There is no question that broadband will become as ubiquitous as the traditional household utilities.
But does it deserve the same classification as water & sewer, roadways, or school systems, in being provided by the government?
A growing number of municipalities are answering “yes” by building their own networks and offering broadband services to their citizens. ALEC disagrees with their answer due to the negative impacts it has on free markets and limited government. In addition, such projects could erode consumer choice by making markets less attractive to competition because of the government’s expanded role as a service provider.
In addition, ALEC is concerned that many cities and towns are signing up for these projects before comprehensively evaluating all the issues surrounding this type of initiative. The fact that no “best practices” or standard business models have yet to emerge and many local governments have used taxpayer money to fund losing ventures warrants the need for government officials and citizens to carefully weigh the advantages and disadvantages that exist.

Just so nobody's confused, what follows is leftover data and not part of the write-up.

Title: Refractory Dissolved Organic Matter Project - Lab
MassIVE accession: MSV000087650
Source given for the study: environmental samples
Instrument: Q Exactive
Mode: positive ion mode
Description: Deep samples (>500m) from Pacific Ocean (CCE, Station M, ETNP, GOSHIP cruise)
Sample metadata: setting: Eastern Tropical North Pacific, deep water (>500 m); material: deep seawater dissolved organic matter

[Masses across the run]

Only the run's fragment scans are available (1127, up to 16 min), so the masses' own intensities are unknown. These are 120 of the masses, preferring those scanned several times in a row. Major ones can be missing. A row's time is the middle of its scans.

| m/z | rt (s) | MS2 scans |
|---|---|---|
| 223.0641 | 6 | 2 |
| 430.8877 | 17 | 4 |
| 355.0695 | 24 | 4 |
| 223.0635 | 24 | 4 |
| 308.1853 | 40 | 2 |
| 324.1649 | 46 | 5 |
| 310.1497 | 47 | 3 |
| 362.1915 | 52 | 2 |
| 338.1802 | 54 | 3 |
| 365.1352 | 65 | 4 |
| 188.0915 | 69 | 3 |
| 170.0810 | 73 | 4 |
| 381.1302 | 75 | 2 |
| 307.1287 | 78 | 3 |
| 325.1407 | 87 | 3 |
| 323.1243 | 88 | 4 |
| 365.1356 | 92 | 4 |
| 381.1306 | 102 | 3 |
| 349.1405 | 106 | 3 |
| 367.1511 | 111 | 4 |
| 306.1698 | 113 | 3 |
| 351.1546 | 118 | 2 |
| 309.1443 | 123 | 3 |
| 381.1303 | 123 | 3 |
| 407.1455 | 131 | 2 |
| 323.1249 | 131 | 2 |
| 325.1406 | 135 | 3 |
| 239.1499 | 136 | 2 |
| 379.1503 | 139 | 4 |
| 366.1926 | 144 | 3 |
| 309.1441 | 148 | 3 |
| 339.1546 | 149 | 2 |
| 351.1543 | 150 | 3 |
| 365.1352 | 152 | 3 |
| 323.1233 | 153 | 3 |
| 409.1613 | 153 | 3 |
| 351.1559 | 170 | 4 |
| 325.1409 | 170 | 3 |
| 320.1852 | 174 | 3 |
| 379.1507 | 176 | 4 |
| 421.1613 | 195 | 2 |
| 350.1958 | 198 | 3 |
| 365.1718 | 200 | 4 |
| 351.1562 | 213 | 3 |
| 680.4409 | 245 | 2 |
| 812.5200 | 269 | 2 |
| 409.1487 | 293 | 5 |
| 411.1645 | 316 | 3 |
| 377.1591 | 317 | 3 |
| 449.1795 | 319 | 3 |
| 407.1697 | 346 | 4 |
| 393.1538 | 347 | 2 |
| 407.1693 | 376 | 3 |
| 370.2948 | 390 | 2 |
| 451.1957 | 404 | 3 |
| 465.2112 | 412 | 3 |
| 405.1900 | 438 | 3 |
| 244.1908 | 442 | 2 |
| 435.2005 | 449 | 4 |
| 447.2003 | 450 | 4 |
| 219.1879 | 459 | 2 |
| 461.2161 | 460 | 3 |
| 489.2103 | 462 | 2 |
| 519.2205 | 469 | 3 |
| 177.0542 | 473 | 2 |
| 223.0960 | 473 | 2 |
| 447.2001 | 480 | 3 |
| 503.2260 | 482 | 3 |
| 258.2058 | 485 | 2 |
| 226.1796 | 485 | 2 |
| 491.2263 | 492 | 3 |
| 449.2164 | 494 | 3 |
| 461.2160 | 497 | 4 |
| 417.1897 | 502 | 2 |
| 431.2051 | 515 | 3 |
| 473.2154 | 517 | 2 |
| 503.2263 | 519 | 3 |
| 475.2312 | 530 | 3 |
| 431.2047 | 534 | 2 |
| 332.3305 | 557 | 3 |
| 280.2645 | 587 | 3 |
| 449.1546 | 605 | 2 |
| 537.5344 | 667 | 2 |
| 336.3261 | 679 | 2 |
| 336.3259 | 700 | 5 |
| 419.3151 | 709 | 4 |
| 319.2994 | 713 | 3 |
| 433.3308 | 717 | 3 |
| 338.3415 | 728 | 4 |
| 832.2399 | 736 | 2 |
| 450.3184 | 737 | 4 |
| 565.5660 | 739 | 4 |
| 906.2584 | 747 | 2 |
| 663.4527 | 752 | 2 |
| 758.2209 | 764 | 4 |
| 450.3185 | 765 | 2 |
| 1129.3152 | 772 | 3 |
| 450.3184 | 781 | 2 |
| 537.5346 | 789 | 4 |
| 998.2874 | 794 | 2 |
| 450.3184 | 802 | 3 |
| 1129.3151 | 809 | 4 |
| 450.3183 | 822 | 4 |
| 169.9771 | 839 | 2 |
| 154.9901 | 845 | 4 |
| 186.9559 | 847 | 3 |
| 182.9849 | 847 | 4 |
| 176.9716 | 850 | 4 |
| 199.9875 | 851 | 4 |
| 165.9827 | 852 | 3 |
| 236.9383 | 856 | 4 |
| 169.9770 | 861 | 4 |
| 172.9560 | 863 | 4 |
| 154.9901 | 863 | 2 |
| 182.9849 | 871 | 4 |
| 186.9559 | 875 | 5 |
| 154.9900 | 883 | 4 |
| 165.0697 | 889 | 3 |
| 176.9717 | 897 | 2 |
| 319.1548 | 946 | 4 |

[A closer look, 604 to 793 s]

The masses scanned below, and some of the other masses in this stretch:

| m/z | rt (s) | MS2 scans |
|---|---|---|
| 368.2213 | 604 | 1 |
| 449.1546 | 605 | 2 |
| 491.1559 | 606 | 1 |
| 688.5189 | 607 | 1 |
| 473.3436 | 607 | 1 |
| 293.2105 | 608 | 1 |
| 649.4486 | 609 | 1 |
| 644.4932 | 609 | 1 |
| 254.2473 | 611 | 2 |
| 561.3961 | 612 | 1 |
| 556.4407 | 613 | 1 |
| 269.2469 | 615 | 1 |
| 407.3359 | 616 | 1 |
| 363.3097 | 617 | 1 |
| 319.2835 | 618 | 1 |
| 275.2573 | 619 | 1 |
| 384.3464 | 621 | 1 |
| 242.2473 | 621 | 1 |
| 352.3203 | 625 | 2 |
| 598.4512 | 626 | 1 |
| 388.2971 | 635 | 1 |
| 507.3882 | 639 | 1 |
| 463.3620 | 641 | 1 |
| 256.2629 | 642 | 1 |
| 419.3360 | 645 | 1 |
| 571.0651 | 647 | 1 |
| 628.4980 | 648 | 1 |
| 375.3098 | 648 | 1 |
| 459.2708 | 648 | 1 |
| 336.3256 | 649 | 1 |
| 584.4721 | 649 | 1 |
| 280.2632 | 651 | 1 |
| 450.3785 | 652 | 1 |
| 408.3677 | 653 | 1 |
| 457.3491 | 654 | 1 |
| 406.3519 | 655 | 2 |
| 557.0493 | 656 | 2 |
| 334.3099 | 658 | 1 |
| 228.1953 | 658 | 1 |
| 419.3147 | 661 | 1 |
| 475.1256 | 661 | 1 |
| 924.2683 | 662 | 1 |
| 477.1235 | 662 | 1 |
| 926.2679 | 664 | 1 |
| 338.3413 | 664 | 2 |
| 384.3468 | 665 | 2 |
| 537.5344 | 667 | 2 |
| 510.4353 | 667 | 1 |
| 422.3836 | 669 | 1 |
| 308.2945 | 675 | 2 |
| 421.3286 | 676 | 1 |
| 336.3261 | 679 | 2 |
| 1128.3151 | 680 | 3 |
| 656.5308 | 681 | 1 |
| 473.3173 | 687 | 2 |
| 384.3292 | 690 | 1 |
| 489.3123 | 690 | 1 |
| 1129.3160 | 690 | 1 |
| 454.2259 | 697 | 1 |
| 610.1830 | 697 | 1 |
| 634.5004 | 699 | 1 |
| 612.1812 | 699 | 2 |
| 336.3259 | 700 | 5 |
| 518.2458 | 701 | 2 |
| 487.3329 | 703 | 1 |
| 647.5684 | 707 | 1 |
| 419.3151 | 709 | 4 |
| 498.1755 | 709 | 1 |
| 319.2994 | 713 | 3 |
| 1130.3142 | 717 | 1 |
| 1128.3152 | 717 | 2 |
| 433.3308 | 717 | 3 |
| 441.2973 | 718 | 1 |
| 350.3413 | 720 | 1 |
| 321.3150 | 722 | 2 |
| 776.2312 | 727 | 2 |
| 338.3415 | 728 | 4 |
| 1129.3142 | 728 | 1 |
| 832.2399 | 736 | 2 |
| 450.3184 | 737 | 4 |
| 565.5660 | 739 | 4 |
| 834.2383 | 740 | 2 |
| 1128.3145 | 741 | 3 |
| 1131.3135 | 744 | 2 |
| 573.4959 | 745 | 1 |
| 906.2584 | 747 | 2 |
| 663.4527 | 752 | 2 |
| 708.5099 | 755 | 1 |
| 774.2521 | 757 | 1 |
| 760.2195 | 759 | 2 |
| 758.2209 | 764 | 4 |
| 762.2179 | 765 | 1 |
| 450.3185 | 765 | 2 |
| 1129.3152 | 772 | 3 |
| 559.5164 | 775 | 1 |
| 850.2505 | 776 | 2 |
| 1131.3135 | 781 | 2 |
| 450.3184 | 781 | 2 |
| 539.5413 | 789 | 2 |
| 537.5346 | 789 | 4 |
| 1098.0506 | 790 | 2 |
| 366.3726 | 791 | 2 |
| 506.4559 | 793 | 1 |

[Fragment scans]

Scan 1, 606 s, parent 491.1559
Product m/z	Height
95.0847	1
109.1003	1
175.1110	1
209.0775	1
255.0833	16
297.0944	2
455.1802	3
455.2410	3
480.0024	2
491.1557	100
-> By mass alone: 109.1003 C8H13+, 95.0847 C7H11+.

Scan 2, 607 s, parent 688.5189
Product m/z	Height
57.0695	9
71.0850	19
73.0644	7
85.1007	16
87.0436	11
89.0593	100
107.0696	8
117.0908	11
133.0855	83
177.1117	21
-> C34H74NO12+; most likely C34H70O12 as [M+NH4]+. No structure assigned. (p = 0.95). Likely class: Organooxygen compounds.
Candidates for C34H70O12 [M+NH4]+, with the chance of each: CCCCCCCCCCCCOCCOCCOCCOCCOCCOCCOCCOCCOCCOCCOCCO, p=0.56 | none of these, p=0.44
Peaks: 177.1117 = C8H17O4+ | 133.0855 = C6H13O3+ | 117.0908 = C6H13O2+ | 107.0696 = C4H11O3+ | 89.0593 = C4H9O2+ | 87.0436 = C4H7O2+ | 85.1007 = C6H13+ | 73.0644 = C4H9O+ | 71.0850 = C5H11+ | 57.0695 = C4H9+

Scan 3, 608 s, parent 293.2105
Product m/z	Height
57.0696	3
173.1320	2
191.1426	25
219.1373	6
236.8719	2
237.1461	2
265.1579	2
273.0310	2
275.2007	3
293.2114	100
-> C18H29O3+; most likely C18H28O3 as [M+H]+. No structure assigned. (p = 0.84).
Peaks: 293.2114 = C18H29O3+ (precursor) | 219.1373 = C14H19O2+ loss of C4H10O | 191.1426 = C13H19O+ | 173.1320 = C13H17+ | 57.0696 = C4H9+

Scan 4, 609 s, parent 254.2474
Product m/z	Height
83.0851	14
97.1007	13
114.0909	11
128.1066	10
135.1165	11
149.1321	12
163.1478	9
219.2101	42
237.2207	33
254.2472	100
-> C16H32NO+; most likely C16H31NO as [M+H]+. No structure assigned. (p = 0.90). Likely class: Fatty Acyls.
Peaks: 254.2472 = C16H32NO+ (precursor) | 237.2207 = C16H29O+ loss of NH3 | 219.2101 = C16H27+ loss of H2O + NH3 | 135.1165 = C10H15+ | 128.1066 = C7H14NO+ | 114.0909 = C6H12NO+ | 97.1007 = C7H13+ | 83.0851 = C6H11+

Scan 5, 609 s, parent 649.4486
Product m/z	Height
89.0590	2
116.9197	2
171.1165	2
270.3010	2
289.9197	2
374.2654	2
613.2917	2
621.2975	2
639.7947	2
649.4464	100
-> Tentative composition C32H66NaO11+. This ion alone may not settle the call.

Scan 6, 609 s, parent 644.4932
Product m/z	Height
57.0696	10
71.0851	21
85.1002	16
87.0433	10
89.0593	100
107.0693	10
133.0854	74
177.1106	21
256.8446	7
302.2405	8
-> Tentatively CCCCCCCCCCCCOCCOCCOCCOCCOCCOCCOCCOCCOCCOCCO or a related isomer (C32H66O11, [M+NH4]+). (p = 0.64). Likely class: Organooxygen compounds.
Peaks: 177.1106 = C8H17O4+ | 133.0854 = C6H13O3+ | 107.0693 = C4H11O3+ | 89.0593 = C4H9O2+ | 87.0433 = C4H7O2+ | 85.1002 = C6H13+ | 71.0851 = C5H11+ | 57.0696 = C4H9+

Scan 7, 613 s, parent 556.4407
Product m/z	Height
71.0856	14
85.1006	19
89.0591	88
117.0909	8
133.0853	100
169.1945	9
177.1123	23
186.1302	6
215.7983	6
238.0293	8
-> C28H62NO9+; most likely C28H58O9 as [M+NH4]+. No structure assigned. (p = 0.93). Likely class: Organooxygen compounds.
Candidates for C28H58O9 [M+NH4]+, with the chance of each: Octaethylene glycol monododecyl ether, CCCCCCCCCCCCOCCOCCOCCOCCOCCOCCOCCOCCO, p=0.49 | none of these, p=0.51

ALEC has explored this issue in detail and compiled a list of questions that should be asked when assessing the appropriateness of such a venture. We grouped these questions for the three parties involved in the decision making process; citizens, local leaders, and state officials, so that they may be well-informed of important criteria with respect to this type of initiative.
If municipalities are inclined to pursue broadband initiatives then certain safeguards must be put in place in order to ensure that private providers, with whom the municipality will compete with, are not disadvantaged by the municipality in the exercise of its bonding and taxing authority, management of rights of way, assessment of fees or taxes, or in any other way.